The President. Well, I don't think he's really submitted a budget—or a deficit reduction plan. I think he's submitted a tax plan, a tax increase plan. In fact, the only real specifies—three specifies there—have to do with taxes.

As for any specifies on our part, they're voluminous, and they go back to 1981. I submitted four budgets and will be submitting a fifth before this term is out. And in all of those, they have thousands of words of substantiation, and had we been granted what I had asked in those budgets the deficit today would be $40 to $50 billion less.

So, we believe that the deficit will be reduced by continued growth of the economy and by getting control of spending to where it does not increase faster than the increase in revenues from the growth in economy.

Now, this year, already, the budget is $20 billion less than what we ourselves had estimated at the beginning of the year, and that's largely due to faster economic growth.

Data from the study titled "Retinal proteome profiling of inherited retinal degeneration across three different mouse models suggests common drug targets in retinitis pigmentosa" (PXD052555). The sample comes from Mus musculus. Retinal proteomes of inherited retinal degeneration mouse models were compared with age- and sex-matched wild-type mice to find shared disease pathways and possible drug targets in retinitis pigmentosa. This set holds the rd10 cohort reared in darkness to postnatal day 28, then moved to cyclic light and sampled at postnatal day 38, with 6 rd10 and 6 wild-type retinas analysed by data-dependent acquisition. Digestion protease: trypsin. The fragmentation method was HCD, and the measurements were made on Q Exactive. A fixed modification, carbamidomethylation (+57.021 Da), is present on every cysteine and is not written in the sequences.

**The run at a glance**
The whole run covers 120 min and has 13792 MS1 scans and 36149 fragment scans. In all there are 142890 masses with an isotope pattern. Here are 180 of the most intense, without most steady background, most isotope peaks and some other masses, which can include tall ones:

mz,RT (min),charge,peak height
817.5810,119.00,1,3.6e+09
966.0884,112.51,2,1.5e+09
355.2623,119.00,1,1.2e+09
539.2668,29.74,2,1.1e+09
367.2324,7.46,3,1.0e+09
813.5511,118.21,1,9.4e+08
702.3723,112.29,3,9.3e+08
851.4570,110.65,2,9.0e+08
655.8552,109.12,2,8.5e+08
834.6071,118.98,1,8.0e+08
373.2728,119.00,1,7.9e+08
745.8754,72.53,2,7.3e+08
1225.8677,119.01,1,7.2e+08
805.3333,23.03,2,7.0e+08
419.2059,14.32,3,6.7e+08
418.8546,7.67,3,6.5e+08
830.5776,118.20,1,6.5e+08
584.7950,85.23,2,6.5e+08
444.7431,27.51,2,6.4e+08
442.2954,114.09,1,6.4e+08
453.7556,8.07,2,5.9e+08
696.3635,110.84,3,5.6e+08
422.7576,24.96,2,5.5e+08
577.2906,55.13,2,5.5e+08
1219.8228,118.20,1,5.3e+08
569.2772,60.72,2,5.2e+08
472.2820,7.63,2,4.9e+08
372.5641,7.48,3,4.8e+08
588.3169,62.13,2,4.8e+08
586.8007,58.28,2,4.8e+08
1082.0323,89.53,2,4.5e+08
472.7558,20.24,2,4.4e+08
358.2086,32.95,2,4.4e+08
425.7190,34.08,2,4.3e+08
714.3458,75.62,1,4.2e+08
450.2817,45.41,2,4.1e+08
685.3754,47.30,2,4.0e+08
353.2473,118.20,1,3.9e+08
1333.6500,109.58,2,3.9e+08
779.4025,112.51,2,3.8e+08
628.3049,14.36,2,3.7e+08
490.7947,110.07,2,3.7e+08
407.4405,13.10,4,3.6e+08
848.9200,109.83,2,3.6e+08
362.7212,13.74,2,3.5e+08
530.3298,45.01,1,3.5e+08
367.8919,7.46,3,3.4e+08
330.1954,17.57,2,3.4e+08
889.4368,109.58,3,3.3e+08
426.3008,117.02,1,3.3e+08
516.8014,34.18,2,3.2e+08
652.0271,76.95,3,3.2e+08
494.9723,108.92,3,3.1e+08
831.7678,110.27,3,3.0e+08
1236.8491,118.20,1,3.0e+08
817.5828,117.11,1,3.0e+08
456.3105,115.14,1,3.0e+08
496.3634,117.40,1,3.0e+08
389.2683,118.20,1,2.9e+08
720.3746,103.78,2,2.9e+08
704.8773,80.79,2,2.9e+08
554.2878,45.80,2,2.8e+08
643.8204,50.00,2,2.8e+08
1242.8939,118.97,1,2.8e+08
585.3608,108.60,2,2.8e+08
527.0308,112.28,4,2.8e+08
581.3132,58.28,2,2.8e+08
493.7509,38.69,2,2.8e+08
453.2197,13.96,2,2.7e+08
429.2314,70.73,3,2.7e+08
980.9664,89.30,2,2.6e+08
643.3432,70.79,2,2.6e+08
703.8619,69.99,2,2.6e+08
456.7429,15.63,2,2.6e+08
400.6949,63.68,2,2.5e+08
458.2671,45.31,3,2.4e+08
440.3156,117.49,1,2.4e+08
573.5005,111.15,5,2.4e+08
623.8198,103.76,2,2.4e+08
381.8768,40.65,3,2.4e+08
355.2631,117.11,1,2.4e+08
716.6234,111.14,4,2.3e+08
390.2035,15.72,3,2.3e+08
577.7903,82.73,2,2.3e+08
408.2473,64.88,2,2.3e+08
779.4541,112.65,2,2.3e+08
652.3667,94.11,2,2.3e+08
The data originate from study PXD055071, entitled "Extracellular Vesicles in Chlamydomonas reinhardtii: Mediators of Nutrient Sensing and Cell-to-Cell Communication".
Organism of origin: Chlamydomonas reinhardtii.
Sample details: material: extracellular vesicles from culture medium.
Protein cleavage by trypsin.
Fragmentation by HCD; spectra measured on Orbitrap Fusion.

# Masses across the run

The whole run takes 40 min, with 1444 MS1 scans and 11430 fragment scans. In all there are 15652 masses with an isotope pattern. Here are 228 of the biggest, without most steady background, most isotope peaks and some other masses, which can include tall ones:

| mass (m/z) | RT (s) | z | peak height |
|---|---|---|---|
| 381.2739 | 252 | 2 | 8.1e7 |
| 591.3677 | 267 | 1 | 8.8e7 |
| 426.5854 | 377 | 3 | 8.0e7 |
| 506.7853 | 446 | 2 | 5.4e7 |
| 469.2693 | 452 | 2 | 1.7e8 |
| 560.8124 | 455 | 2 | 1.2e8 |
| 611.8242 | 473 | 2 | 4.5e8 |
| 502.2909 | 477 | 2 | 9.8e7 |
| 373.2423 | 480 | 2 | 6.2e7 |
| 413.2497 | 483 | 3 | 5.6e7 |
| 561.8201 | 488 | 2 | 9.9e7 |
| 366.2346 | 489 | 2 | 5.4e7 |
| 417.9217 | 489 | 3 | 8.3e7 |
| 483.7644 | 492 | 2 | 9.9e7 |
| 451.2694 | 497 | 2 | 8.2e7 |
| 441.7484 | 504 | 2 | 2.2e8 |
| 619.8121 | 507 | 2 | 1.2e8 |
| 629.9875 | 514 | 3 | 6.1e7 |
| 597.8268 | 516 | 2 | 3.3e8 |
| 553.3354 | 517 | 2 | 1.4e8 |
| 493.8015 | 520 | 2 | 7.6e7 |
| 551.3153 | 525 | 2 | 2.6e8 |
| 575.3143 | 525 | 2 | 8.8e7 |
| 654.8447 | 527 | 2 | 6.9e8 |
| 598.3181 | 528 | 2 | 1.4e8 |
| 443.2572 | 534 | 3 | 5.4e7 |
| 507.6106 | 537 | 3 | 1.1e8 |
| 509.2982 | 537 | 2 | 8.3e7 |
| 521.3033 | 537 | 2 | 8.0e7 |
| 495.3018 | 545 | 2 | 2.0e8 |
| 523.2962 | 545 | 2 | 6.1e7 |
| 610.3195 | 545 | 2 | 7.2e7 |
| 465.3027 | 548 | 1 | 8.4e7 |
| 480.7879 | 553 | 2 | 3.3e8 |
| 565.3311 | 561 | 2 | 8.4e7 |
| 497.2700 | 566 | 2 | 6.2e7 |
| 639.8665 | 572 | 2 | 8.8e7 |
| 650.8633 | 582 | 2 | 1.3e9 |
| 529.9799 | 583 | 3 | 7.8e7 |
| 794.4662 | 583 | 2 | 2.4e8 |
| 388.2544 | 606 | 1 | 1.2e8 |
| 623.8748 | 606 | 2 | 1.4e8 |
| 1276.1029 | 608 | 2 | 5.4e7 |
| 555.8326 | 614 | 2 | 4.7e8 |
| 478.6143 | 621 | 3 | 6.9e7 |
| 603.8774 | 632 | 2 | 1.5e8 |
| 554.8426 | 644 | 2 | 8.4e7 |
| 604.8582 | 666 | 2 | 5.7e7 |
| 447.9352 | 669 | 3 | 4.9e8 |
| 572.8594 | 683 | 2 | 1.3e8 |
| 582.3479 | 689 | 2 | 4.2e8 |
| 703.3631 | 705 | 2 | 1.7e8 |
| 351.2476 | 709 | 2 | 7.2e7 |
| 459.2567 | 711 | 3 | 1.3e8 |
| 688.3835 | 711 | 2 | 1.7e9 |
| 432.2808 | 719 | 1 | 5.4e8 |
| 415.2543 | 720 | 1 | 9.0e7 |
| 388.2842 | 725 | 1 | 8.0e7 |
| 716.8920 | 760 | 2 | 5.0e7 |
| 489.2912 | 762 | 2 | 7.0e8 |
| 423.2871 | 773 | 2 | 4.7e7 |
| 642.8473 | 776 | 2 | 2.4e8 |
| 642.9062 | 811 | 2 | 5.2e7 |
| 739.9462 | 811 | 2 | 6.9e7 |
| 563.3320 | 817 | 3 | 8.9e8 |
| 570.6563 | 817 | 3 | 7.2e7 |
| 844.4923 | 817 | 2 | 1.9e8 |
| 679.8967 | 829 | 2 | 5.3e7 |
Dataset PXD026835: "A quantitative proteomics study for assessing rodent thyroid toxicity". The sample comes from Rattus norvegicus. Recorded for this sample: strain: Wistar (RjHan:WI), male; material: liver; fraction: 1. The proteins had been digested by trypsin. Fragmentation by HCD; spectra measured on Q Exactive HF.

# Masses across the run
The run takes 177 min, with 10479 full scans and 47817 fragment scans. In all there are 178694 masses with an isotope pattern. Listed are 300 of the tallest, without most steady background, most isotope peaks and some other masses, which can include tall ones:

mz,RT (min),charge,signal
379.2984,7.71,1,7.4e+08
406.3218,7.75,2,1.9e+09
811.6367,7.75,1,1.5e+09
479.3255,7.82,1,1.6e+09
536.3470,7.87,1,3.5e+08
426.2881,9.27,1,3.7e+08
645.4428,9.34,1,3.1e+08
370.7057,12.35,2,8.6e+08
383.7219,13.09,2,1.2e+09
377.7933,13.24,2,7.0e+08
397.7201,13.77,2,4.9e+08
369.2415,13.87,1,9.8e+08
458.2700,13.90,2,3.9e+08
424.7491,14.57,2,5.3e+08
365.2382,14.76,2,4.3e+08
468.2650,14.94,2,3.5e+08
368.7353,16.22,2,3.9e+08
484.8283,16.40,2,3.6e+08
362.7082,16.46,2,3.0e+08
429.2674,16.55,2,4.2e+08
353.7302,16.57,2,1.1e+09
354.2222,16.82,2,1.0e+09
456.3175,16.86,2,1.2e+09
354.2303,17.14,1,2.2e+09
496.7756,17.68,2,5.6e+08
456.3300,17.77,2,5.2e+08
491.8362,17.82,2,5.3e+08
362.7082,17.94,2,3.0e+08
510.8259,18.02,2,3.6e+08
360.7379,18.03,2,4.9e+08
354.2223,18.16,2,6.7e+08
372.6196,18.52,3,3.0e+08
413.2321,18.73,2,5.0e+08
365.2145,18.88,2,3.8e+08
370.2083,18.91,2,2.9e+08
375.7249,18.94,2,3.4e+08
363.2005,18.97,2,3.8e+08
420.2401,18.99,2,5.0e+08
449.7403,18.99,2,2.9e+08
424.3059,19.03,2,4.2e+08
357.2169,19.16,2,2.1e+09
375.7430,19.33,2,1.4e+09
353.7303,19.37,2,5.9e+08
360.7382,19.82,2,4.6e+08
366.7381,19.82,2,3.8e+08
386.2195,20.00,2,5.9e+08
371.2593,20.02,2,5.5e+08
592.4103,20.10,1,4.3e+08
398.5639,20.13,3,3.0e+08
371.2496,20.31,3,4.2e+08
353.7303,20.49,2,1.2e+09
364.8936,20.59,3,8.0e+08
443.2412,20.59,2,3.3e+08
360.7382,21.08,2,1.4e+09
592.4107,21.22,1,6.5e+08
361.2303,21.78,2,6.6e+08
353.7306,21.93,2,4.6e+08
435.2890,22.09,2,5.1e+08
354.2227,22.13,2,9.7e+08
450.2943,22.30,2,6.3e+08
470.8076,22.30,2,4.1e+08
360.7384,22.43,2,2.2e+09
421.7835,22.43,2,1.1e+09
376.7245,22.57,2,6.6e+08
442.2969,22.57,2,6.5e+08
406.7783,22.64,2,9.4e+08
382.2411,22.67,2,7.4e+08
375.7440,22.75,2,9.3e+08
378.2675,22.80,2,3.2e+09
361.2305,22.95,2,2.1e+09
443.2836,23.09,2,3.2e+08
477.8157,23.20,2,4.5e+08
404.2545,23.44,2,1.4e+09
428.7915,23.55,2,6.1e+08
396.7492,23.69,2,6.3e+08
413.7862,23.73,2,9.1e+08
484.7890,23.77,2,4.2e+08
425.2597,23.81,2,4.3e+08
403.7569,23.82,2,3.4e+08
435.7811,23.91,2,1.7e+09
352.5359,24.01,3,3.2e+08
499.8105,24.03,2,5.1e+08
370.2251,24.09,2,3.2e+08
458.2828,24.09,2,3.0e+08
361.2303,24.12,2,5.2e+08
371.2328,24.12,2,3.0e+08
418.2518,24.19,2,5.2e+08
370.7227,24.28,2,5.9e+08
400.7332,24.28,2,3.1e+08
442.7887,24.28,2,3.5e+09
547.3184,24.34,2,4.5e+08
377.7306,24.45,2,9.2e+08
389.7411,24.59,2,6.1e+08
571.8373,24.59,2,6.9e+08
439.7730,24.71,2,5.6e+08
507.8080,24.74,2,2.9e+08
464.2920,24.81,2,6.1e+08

Let me point out, if growth could continue at 4 percent, the revenues for government, without raising anyone's taxes, would be $400 billion bigger by 1989. If we could keep the growth rate at 5 1/2 percent, the deficit would just about disappear from that alone.

Now, to keep the spending increase down we have already reduced the rate of increase in spending by almost two-thirds. So, we're going to continue along that line. We have 2,478 specific recommendations for improving the management of government for further economies that have been submitted by the Grace commission, which I asked to serve and to come in with recommendations for us. And we've got other facts that go along with this, specifies before the Congress: the enterprise zones, which are tied into increasing the economy, the enterprise zones legislation. We have the balanced budget amendment, the line-item veto. I think that I've put more specifics on the table in this term than probably any administration I know.

Q. But, sir, if I may, growth alone won't do it, because you yourself have said previously that spending cuts are the way you want to achieve your goal. Isn't it fair to spell out to the American people precisely what cuts you have in mind?

The President. Yes, but what I'm saying, Sam, they're there. Take a look at the budgets I've already submitted and look at the cuts that I've asked for and was not given.